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Auction: 3016 - Orders, Medals, Decorations & Militaria
Lot: 584

A 'Retreat from Burma' Group of Ten to Major D.N. Simonds, 33rd Duke of Wellington's Regiment.
1939-45 Star; Burma Star; Italy Star; France and Germany Star; Defence and War Medals; Korea 1950-53 (Major. D.N. Simonds. D.W.R.); United Nations Korea medal, with clasp; General Service, E.II.R., one clasp, Malaya (Major. D.N. Simonds. D.W.R); Coronation 1953, good very fine or better (10)

Major Denis Napier Simonds born 1919; joined the Duke of Wellington's Regiment July 1939; Temporary Captain from May 1941; Company Commander 2nd Battalion, D.W.R in retreat from Burma.

Following out-post duty on the night of 22-23.2.1942, Simonds brought 'B' Company of the 2nd Dukes into the Battalion area at 07 15 hours, as ordered, only to find the rendezvous abandoned. Without a single map and in severe danger of being overtaken by the Japanese advance, he spent two hours trying unsuccessfully to establish contact with Battalion H.Q. before deciding to retire in the direction of the Sittang Bridge, keeping to the railway line on the edge of the jungle for direction. Firing was going on all around but 'B' Company managed to march on unmolested for five hours. Nearing a village, Simonds called a halt to consume emergency rations, and on emerging from the village, across an open paddy field, saw a large body of troops advancing along the railway line in single file. Assuming that these were friendly troops trying to cross the river, the Company continued its march for about one and a half hours on a parallel route, until Simonds, approaching to within 300 yards to cross a stream, became suspicious. He sent out a small patrol to identify the troops on the railway, and quickly discovered that they were Japanese, about 1,000 strong. Realising that withdrawal by the bridge was now out of the question, Simonds decided to march due East, to get out of the battle area, and then due North in the hope of striking the river north of the Sittang Bridge.
It was now late afternoon and the Company marched away from the river on a compass bearing for three hours before turning north. The heat was terrific, the country thick jungle, and by midnight the men had marched almost continuously for 15 hours. By this time they were in a state of exhaustion and a halt was called for five hours. In the early hours of the next morning, the 24th, the Company's rest was interrupted by a massive explosion, which, unbeknown to them, was the controversial blowing of the Sittang Bridge.
By 05.45 hours Simonds had the Company on the march again, still hoping to strike the river and then follow it south to see whether a bridgehead was still being held by British troops. At noon he reached high ground overlooking the river and was dismayed to see the bridge destroyed. A halt was called for an hour whilst he pondered what to do next, painfully aware that the men were 'very tired and had now been without food for 24 hours.' Fortunately at this point a Burmese guide appeared and informed Simonds of a ferry ten miles upstream. The Company set off again, though making just one and a half miles per hour, and frequently coming under air attack from Japanese dive-bombers. At the ferry Simonds found a further 250 men mostly Gurkhas, waiting to get across, and these were sent over in parties, whilst Simonds and 'B' Company formed a local bridgehead. At 01 00 hours on the 25th the last party of the Dukes reached the west bank, whereupon Simonds decided to start marching toward the town of Waw, fearing intense aerial activity in the vicinity of the ferry at dawn. In the early hours of the morning Simonds fortunately found a working telephone and called Pegu for transport which to the men's great relief met them when they were still some 12 miles from their destination.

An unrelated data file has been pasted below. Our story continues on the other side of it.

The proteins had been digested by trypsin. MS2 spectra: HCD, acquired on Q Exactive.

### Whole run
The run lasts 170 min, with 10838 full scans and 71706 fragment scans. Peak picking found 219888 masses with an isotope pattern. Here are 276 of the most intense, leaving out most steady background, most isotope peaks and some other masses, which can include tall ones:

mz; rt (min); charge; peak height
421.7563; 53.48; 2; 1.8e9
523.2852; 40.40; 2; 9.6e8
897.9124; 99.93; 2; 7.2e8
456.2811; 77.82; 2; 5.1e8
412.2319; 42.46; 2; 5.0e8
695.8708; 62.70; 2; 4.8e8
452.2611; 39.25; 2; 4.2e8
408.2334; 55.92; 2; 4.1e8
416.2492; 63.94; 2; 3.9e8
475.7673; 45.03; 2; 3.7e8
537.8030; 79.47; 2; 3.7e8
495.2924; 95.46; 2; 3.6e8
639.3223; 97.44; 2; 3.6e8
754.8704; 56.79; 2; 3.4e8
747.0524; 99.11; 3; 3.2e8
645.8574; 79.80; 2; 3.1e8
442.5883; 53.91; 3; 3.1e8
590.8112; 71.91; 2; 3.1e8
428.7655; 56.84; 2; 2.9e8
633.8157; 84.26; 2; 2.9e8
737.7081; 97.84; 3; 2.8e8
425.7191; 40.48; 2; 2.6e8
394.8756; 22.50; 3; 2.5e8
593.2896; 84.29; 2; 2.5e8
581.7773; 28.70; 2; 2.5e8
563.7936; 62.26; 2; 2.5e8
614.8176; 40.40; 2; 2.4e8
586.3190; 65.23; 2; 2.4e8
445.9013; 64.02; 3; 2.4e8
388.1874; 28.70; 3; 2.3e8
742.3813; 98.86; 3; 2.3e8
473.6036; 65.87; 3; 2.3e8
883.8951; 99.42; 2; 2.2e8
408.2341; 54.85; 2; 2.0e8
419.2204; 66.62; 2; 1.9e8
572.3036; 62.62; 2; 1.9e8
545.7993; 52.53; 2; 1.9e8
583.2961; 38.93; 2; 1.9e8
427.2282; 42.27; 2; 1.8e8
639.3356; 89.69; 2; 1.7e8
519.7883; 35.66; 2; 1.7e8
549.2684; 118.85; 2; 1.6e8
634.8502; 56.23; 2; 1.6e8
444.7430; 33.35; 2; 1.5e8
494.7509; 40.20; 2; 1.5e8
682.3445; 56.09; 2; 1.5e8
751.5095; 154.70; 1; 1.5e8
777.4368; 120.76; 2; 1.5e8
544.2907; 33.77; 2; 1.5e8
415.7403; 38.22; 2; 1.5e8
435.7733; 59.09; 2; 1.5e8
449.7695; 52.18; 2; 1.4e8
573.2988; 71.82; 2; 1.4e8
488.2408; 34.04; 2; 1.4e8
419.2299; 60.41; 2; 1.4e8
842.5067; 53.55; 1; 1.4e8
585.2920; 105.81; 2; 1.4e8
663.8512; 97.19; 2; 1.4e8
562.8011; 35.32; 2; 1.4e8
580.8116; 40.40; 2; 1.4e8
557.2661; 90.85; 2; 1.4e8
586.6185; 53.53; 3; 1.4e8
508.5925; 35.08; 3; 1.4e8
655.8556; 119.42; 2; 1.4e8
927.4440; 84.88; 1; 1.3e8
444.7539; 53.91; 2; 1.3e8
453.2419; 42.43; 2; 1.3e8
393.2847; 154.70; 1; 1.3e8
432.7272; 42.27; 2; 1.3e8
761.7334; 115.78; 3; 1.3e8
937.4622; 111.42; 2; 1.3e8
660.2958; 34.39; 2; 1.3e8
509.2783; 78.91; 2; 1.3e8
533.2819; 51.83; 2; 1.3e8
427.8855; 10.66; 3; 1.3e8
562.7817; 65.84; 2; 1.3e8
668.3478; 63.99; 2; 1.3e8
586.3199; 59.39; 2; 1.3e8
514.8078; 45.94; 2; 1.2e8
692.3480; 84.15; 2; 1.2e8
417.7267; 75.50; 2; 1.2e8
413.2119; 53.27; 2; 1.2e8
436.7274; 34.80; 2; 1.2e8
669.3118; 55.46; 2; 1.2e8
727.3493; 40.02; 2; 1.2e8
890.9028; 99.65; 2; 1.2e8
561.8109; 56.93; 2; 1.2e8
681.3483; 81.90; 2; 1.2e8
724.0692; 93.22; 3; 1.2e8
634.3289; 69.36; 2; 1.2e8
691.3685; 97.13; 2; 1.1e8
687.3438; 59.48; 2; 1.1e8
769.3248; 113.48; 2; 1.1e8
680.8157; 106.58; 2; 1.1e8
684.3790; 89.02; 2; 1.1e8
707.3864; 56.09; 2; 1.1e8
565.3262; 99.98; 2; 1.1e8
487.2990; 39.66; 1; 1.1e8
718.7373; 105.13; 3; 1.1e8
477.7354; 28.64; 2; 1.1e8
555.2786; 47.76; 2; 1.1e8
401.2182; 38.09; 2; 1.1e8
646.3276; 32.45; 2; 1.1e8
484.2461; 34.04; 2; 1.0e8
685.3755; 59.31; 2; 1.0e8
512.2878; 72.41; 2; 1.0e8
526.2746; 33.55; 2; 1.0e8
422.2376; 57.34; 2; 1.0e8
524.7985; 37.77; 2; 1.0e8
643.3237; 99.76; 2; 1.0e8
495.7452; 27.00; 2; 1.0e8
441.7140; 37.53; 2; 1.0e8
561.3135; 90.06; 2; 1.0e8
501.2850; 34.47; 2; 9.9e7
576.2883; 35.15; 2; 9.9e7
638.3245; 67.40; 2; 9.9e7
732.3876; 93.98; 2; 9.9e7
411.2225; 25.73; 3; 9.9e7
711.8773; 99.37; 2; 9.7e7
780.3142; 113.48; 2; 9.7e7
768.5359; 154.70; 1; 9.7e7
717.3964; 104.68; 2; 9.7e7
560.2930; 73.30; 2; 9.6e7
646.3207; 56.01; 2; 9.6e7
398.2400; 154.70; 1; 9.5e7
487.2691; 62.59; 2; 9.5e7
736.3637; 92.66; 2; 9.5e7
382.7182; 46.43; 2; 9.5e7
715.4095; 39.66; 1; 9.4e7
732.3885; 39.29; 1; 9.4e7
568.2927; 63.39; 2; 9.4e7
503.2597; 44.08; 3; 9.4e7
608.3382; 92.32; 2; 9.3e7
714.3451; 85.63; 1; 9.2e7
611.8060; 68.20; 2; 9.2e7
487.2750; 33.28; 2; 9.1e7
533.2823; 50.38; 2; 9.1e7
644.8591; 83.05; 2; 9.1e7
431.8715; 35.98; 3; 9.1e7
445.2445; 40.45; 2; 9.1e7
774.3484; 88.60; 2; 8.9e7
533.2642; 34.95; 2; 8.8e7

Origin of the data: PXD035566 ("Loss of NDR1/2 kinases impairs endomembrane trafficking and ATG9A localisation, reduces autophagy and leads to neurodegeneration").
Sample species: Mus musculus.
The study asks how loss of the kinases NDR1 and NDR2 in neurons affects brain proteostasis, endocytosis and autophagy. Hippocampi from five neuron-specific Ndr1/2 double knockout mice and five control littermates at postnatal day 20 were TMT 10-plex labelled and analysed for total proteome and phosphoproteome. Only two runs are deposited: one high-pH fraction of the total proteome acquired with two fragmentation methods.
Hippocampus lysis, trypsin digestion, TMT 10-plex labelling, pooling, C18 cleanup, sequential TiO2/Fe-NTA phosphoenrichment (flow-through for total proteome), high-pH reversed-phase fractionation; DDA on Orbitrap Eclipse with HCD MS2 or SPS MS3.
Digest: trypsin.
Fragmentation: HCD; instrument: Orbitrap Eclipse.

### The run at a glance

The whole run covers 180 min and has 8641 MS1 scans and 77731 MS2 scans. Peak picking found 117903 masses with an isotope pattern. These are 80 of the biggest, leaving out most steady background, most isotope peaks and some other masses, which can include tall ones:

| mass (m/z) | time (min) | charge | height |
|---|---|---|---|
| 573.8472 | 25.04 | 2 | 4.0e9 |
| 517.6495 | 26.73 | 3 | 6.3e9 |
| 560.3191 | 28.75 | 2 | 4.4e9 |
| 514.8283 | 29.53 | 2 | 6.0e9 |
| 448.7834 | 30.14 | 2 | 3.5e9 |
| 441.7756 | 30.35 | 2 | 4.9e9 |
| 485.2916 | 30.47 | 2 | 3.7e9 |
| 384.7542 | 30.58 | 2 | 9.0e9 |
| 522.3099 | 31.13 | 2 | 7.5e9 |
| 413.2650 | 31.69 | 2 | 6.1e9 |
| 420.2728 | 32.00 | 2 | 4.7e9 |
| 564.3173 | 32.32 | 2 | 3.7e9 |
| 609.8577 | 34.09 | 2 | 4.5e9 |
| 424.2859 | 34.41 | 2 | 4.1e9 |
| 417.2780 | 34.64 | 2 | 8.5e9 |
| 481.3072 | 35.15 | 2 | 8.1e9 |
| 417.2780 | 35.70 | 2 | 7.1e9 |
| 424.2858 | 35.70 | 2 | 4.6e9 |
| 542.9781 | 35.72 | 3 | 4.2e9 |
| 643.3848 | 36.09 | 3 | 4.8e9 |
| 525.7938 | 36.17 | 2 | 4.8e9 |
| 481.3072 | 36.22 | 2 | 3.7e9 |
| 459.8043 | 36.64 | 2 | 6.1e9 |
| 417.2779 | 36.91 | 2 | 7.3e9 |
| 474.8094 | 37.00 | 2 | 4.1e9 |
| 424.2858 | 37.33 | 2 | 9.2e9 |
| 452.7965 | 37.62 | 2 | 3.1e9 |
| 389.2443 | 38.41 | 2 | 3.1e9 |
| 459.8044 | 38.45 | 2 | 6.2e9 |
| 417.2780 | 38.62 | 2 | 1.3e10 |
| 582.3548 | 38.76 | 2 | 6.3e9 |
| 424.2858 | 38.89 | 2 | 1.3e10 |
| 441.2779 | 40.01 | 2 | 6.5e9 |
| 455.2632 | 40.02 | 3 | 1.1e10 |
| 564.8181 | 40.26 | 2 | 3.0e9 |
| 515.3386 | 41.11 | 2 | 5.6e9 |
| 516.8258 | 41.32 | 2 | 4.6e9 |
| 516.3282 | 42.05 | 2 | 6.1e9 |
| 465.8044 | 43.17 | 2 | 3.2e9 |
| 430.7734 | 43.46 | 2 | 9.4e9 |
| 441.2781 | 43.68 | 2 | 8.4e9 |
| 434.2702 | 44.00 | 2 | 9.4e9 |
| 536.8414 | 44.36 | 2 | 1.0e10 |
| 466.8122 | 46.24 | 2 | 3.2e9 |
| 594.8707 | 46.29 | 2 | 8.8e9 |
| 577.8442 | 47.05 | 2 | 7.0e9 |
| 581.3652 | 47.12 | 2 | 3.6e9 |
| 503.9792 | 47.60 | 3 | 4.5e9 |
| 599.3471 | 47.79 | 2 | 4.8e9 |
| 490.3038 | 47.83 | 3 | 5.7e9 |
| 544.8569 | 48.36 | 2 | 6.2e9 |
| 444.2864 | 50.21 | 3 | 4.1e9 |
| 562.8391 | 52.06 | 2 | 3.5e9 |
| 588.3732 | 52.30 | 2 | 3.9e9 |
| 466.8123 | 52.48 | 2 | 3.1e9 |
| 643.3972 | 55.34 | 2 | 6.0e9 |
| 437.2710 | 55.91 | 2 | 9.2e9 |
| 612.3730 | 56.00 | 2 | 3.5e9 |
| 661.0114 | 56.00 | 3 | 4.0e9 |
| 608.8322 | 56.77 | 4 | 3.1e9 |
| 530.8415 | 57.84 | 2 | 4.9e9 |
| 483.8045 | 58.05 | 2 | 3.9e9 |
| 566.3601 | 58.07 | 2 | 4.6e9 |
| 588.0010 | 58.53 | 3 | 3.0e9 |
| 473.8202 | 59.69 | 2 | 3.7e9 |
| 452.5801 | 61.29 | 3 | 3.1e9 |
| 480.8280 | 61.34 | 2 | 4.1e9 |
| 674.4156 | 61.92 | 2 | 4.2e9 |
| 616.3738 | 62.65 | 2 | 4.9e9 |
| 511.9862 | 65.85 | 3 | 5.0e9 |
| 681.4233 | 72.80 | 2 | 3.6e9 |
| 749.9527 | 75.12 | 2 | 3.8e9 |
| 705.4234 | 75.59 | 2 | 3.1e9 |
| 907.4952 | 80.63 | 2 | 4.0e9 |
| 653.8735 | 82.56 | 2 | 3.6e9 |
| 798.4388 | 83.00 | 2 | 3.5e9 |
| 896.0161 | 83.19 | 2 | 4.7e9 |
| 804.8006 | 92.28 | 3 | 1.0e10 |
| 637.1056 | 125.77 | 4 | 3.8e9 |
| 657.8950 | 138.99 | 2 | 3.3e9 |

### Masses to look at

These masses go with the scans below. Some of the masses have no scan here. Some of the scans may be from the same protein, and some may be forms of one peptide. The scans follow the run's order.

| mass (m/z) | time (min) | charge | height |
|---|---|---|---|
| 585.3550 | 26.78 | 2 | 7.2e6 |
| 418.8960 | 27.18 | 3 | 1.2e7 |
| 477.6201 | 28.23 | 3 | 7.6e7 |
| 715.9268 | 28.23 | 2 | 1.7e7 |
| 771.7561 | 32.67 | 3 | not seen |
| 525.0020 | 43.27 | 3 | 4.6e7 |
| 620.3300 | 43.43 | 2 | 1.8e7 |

Withdrawn to India, Simonds remained with the 2nd Dukes, and in late 1943 underwent Chindit training with the Battalion as part of the 23rd Brigade. However, with the grave threat posed by the Japanese all out attack on India in early 1944, plans to fly 23 Brigade in to central Burma had to be abandoned and 2/D.W.R. was rushed instead to the strategic flank at Mariani with the task of severing Japanese lines of communication. In accordance with Chindit practice the Battalion was organised into two columns, numbered the 33rd and 76th (after D.W.R.'s old numbers in the British line), of about 400 men each, and divided into Column Headquarters, one Rifle Company, and three Independent Platoons. Simonds commanded the 76th Rifle Company, and set out with the Column on 10th April. In early May during operations in the vicinity of the Snakepit, he was present with three Platoons on a most hazardous expedition led by the Battalion C.O. to Pfesachaduma, where a temporary base was established, but as soon as this party made their presence felt, the Japanese took swift action. A party of about 60, guided by a disloyal Burman, moved from Kekrima to Pfesachaduma and attacked the Colonel's base at dawn the next day. 'The most bitter fighting ensued, the Japanese attacking with the bayonet, screaming and yelling their heads off. All these attacks were driven back with losses. At times they succeeded in overrunning a post, but an immediate counter-attack restored the situation. Fighting continued all day and our losses continued to mount.'
Operations of the 33rd and 76th Columns continued until mid-July 1944 when enemy resistance in the Imphal area came to an end. A week or so later Simonds returned to India with 2/D.W.R. depleted by battle casualties and a sickness rate of nearly 50 per cent.
He became Major in July 1952.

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